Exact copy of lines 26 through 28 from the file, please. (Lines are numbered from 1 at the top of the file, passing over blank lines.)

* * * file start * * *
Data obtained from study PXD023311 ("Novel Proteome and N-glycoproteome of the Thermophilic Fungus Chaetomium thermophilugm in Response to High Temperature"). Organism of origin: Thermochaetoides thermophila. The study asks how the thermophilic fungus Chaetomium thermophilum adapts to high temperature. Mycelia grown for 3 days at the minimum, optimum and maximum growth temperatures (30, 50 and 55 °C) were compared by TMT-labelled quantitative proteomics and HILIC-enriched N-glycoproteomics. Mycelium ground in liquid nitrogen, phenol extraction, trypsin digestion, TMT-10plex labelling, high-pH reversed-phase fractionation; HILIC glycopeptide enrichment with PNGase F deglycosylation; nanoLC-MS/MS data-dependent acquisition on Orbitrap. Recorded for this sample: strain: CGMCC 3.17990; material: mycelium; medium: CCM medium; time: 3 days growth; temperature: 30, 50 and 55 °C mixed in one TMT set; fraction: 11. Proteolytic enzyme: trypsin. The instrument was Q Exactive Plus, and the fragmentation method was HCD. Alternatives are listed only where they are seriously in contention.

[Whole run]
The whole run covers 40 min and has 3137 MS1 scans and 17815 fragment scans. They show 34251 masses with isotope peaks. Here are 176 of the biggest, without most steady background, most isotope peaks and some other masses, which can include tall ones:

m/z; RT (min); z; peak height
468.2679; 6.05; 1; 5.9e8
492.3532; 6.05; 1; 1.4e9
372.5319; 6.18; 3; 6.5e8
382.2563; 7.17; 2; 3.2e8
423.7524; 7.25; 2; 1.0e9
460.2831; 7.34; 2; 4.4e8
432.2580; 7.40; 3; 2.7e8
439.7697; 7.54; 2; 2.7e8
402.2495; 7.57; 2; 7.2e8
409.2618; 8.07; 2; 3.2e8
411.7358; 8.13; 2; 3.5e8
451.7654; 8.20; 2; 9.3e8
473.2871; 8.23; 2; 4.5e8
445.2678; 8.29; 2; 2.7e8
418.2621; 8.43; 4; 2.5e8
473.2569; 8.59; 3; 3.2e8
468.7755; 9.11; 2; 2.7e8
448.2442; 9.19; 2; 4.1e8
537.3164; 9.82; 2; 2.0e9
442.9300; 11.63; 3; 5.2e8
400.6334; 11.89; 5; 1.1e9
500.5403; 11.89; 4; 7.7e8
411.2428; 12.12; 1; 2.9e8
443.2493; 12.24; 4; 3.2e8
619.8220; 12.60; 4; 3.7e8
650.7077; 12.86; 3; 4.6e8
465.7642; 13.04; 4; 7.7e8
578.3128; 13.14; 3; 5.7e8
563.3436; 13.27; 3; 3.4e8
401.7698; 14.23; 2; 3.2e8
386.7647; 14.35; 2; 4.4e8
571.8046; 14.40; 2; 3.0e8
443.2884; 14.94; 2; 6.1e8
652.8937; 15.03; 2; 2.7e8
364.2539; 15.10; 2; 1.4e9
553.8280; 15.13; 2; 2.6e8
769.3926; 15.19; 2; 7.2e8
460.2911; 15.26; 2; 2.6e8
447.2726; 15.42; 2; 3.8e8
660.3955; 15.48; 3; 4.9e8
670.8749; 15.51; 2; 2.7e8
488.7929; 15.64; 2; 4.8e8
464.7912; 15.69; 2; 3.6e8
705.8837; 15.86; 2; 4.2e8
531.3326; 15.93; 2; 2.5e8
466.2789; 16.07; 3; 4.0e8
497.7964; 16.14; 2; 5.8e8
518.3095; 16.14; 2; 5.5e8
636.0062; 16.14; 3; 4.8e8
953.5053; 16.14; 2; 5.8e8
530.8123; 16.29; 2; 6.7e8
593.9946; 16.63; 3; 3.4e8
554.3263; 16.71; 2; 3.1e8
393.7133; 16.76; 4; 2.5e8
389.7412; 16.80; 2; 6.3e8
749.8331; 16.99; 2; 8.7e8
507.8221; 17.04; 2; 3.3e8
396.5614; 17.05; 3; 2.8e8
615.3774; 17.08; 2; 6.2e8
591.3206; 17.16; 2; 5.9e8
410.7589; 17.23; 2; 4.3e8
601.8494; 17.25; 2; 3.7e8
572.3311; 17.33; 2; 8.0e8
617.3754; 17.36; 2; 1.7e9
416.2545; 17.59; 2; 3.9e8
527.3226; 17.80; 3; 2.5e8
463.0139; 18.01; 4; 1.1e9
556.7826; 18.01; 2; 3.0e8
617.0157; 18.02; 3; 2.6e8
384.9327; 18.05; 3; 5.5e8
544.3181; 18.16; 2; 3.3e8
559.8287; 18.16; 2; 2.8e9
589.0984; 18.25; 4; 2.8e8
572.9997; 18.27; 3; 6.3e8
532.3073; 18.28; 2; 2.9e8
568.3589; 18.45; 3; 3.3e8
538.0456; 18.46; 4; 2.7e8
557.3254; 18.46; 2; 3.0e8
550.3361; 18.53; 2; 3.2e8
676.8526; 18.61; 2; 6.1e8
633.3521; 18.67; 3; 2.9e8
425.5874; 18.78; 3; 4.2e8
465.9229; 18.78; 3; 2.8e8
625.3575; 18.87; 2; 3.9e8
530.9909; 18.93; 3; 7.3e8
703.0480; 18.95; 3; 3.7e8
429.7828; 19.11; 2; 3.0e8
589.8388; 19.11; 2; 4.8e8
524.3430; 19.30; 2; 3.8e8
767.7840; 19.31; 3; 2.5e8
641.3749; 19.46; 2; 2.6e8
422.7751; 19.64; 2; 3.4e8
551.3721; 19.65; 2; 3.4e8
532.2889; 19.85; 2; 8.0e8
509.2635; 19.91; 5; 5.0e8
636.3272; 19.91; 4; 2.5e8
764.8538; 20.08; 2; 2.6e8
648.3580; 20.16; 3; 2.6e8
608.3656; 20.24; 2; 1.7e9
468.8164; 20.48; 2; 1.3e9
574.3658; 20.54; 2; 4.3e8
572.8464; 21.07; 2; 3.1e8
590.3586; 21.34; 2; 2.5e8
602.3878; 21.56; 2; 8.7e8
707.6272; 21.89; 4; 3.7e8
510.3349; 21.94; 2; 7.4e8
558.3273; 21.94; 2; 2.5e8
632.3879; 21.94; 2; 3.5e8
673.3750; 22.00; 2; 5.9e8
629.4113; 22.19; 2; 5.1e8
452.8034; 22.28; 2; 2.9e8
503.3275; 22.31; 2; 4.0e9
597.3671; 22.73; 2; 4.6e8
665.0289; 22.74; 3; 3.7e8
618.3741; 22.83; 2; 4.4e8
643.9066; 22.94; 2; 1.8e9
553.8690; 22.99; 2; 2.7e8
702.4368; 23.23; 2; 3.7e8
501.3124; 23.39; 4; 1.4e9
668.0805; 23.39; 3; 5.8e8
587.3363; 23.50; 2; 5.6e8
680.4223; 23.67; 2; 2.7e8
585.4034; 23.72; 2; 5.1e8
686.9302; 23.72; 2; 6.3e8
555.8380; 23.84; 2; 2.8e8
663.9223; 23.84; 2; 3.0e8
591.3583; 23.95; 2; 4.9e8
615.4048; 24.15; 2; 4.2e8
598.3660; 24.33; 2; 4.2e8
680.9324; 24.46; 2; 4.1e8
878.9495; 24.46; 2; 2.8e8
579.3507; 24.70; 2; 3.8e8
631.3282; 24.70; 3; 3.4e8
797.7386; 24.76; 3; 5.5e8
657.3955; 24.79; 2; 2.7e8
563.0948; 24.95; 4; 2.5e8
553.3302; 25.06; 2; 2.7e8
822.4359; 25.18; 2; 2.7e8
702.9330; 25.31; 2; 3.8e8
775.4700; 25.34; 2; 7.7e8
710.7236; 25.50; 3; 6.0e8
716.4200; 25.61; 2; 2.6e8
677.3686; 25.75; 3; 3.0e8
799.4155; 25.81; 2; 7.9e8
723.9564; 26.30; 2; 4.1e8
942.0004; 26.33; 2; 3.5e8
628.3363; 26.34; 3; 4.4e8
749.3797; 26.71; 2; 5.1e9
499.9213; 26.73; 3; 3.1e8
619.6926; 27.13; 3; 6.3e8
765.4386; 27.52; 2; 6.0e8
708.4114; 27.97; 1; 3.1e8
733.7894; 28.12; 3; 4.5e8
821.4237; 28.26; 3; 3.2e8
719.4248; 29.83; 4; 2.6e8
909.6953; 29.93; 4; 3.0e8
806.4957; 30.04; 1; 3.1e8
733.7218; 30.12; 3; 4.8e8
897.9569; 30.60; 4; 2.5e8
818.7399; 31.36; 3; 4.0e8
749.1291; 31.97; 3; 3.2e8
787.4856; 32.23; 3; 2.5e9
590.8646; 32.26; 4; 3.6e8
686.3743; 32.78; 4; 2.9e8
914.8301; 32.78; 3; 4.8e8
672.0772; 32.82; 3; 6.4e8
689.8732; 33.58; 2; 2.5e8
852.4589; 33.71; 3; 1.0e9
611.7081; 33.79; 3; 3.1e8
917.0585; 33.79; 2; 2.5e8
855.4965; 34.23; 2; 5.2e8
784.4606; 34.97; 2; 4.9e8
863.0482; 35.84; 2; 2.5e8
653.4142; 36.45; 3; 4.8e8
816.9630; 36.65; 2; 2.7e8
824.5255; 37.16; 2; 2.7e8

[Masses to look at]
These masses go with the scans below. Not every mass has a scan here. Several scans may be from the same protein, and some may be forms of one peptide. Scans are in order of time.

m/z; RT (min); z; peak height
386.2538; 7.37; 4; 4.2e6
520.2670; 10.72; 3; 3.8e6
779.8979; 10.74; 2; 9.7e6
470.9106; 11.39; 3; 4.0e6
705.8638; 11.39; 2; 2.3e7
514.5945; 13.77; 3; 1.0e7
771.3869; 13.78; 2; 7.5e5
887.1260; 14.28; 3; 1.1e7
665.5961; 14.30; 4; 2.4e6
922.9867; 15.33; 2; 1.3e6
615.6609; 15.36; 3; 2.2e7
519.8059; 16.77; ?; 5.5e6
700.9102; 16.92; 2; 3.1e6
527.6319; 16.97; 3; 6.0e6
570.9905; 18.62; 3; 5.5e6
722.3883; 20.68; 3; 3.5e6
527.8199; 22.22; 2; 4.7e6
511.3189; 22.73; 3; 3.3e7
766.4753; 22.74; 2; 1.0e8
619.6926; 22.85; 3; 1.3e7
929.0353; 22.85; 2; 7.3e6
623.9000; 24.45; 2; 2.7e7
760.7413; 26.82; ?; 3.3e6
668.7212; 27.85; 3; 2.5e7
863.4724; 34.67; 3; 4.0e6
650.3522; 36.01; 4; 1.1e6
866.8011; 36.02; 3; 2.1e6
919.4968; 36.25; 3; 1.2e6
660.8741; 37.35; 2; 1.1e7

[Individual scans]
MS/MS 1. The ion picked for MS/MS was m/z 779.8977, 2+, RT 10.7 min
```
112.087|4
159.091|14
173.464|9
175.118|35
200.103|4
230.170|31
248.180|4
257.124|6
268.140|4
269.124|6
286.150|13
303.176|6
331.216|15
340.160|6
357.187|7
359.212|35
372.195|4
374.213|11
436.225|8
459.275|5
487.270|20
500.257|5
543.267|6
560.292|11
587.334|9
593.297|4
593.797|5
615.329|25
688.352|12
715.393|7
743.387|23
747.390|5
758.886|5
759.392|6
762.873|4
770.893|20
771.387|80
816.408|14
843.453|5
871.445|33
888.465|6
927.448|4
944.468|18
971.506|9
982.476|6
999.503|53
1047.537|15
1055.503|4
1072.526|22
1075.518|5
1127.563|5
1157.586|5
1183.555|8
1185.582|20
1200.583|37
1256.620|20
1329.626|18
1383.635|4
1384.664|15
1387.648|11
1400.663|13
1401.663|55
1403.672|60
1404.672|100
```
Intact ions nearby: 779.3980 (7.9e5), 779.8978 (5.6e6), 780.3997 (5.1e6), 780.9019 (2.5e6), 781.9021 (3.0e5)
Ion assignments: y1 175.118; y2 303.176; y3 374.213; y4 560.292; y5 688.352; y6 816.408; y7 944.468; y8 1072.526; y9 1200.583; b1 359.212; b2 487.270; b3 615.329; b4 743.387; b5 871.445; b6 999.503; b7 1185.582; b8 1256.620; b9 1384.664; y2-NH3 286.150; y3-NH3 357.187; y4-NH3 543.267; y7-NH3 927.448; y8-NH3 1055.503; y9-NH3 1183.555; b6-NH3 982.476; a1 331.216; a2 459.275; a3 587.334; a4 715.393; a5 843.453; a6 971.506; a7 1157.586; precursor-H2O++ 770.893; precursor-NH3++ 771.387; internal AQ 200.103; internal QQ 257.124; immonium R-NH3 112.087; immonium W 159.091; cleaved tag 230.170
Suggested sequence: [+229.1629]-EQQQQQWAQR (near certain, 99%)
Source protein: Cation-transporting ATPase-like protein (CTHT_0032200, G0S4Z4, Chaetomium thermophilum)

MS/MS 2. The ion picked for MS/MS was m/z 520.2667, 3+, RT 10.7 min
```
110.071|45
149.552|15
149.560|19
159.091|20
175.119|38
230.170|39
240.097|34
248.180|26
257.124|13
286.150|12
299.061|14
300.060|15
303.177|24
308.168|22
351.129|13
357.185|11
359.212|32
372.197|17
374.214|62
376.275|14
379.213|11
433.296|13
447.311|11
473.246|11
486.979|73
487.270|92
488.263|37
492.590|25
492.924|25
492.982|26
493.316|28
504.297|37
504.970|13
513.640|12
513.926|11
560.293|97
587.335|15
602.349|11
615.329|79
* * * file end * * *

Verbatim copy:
500.5403; 11.89; 4; 7.7e8
411.2428; 12.12; 1; 2.9e8
443.2493; 12.24; 4; 3.2e8